What Does Murdoch Own in the U.S.?
The recent scandal involving Rupert Murdoch’s news operations in the United Kingdom, and news of new FBI investigation in the U.S., raises questions about whether or not the controversy will spread to his American holdings. What media properties does Murdoch own in America? PEJ offers details.
When Verdicts Make Headlines
Last week’s not guilty outcome in the Casey Anthony murder trial generated major media attention, registering as the No. 2 story of the week. How does coverage of that decision compare to other high-profile court cases since PEJ began the News Coverage Index more than four years ago?
Twitterers Tackle Murdoch’s Tabloid Scandal
Rupert Murdoch’s troubles produced an outpouring of anger and emotion on Twitter last week. On blogs, the possibility that the White House will leave troops in Iraq beyond 2011 triggered a debate. And on YouTube, footage of an enormous sandstorm that engulfed Phoenix received over a million views.
Deficit Deliberations and a Surprise Verdict Top the News
Coverage of the U.S. economy led the news agenda for the third week in a row, thanks to some drama in the deficit talks. The unexpected conclusion to a high profile trial generated plenty of press attention while a major British media scandal made its way across the Atlantic.
Social Media Users Debate a Tea Party Favorite
Criticism of a 2012 GOP presidential candidate dominated the conversation on blogs last week, while Twitter users got excited over a new social networking tool from Google. On YouTube, strange objects in the air over London generated the most views.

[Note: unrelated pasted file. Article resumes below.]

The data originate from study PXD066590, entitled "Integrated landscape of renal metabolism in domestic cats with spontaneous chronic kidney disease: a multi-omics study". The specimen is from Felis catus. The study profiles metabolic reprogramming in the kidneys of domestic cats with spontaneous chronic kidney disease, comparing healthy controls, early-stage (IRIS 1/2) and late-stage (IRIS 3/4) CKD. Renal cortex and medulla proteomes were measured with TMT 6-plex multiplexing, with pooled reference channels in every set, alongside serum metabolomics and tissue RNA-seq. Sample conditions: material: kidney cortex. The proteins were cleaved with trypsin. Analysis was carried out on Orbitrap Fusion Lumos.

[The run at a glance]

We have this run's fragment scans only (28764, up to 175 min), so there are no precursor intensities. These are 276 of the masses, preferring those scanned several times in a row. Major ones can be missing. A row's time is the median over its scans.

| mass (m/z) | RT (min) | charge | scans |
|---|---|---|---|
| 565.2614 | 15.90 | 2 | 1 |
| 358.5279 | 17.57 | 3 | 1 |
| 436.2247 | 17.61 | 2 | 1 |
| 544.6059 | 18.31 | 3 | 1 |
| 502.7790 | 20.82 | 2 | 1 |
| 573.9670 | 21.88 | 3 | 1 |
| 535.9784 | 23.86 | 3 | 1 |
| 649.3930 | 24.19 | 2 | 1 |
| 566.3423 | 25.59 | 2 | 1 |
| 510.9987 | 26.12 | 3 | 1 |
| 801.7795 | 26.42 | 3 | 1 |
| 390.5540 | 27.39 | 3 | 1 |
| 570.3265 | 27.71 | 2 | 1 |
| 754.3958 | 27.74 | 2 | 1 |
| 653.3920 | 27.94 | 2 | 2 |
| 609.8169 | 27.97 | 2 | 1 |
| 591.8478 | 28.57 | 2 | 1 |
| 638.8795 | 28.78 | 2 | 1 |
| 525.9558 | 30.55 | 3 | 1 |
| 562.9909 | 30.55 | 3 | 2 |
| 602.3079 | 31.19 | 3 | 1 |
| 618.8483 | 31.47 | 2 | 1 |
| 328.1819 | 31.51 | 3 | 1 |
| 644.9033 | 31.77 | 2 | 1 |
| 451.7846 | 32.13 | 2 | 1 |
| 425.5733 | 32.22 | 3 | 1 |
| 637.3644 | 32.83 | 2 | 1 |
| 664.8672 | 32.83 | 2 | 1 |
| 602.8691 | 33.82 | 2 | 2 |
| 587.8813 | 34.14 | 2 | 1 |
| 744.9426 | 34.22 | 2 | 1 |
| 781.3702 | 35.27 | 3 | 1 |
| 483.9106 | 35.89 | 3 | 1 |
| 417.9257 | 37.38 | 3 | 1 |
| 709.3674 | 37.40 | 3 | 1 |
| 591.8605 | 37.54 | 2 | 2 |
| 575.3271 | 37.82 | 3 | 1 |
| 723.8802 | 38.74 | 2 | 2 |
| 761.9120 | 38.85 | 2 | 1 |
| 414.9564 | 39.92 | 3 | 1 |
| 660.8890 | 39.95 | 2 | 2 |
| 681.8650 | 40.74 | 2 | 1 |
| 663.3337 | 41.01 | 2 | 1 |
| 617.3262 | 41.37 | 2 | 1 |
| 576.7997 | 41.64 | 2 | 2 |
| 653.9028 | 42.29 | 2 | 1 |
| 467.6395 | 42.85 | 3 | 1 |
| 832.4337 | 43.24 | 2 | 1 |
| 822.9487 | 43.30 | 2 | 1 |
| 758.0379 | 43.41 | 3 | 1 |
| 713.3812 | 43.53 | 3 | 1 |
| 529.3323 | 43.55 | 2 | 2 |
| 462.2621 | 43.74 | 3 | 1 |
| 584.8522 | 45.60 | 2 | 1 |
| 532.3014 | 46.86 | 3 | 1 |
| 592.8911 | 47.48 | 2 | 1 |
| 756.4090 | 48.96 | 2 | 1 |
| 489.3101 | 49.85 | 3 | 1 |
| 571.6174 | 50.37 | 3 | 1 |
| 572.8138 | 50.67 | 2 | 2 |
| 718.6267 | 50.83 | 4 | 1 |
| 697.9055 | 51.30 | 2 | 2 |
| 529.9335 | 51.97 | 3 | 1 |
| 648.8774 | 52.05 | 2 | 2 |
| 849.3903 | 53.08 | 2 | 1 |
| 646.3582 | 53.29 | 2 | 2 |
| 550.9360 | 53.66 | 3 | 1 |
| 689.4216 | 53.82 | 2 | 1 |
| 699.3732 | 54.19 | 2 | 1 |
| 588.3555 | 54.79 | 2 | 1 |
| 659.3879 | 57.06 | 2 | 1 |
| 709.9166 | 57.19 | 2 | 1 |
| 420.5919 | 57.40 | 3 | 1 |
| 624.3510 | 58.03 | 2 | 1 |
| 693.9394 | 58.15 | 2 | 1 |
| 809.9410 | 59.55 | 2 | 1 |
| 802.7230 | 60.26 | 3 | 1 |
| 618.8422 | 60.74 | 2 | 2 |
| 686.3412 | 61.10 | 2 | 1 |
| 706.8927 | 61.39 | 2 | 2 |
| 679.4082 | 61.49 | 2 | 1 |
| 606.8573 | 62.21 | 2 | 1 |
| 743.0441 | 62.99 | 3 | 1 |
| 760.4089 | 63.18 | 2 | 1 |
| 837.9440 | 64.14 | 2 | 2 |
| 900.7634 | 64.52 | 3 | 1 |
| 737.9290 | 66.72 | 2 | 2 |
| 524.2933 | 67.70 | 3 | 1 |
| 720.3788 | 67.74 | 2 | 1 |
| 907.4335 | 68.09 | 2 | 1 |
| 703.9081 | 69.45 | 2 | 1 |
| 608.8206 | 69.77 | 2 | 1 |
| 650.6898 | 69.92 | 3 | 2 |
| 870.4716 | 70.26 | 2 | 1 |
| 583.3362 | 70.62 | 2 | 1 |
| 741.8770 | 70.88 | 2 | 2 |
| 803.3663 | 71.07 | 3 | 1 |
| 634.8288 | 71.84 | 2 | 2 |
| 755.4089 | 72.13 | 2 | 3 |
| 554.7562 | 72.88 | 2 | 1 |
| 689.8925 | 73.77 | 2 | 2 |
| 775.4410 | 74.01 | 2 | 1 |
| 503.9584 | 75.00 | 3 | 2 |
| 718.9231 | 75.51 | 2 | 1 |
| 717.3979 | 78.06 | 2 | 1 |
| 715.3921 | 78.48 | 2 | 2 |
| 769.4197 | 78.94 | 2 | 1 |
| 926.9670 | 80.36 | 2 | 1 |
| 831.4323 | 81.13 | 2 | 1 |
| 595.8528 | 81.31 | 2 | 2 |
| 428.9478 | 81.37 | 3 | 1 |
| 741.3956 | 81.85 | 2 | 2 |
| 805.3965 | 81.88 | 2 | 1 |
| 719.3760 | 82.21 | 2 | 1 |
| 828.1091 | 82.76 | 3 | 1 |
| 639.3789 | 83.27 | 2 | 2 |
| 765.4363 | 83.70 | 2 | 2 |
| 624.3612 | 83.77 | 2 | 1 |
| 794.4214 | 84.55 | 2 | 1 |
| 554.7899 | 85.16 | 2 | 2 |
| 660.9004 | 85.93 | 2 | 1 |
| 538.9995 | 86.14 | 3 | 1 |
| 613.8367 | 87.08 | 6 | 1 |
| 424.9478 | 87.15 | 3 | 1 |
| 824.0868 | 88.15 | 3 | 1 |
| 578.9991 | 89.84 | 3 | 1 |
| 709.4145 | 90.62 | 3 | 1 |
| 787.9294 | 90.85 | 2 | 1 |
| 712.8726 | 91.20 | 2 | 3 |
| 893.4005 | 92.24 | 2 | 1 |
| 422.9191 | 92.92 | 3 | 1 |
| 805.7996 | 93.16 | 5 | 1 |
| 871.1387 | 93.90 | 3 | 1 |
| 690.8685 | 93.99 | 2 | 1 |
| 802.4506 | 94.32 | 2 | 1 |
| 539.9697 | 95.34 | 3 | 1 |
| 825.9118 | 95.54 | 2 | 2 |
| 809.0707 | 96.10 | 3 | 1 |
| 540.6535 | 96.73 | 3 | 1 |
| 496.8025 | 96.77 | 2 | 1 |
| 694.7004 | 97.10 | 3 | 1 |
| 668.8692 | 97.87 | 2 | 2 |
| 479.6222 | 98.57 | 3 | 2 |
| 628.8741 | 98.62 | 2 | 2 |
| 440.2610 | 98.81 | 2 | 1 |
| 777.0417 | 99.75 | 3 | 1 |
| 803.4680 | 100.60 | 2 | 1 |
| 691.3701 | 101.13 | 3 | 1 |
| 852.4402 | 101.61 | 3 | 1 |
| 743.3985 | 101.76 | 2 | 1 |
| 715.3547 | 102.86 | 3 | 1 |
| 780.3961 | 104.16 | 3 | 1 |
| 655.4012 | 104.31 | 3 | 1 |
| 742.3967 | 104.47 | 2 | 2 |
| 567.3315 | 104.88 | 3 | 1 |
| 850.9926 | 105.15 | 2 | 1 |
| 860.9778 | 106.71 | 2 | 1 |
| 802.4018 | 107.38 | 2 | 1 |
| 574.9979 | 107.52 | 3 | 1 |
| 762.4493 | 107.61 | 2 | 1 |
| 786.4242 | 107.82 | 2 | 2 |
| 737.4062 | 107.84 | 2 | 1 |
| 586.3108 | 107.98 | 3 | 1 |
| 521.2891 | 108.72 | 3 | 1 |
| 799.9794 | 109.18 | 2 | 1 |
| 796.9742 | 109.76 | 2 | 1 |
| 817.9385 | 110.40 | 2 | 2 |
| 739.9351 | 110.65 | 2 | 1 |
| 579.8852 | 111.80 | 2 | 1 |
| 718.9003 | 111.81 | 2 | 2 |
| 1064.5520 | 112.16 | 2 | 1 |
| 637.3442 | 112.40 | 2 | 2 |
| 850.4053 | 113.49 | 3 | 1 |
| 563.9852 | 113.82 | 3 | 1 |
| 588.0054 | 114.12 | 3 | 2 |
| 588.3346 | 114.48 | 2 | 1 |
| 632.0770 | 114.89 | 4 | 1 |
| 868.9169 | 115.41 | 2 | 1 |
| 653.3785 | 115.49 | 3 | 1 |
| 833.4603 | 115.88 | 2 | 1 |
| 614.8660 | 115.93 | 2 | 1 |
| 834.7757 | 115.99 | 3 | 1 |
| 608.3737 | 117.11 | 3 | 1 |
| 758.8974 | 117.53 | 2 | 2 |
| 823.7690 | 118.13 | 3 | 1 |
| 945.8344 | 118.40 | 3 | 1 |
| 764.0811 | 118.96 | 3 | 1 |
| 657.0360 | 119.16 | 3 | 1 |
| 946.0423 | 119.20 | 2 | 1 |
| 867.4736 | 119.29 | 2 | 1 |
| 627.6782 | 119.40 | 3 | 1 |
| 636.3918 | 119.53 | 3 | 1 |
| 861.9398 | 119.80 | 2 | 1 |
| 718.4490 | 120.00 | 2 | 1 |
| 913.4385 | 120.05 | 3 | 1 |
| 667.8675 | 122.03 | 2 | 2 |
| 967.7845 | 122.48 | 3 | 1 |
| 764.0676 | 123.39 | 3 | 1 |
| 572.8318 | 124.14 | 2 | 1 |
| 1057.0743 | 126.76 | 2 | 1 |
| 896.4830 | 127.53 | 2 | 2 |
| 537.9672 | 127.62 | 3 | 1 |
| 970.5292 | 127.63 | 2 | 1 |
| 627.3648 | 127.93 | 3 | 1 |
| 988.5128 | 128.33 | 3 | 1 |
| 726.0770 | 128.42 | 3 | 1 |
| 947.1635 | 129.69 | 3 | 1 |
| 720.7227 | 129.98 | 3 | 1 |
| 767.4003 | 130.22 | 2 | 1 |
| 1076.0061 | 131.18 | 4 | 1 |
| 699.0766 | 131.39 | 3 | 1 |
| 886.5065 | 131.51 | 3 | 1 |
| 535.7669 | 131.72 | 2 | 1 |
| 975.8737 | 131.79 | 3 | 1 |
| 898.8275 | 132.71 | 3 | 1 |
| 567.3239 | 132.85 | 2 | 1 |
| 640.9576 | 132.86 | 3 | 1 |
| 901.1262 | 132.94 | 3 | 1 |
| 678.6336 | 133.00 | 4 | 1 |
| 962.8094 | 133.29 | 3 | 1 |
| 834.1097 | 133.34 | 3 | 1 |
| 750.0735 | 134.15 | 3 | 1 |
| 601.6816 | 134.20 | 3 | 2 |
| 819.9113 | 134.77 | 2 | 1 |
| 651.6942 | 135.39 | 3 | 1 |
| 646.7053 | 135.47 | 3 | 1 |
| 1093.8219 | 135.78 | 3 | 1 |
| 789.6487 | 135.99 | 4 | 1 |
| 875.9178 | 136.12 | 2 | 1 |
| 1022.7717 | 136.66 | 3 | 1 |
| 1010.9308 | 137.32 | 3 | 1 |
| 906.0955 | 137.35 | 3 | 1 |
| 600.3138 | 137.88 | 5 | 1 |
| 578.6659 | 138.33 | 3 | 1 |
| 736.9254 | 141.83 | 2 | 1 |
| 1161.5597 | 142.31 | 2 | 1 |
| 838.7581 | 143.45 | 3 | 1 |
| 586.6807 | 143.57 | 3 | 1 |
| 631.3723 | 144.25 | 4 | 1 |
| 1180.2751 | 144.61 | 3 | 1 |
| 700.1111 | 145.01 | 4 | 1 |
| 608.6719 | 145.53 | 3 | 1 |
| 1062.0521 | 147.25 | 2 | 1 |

Return of Foreign News?
In the first half of 2011, foreign events weighed heavily in the U.S. news media agenda. The Arab Spring, Japan tsunami, and the death of Osama bin Laden were just some of the issues making foreign news so big. How does the coverage of these foreign issues compare to international coverage the last four years?
Obama and Bachmann Drive Economic and Election Coverage
The stalemate over deficit reduction and the entry of another candidate into the crowded 2012 presidential race made the economy and election the two leading stories last week. Meanwhile media attention to Afghanistan fell dramatically, highlighting the episodic and uneven coverage of that decade-old conflict.
By Nearly 3-to-1, Bloggers Criticize Obama’s Withdrawal Plan for Afghanistan
Bloggers, last week, overwhelmingly disapproved of President Obama’s proposal to withdraw 10,000 troops from Afghanistan by the end of the year. But what they called for instead varied greatly—from wanting all the troops home to calls for sending more support.
Bachmann v. Palin—Race for Coverage
Michele Bachmann just announced her formal bid for the White House. This is following strong showings in Iowa polls and debate appearances. But how does coverage of the congresswoman compare to her running mates and to perhaps her biggest rival Sarah Palin? Is momentum beginning to shift?
Afghanistan War Jumps Back into Headlines
Though the economy topped the mainstream news agenda, Obama’s troop drawdown announcement gave Afghanistan its biggest week of coverage in a year. And while mainstay subjects—the campaign and the Mid-East—continued to make news, the surprise arrest of one of the FBI’s most wanted dominated the end of the week.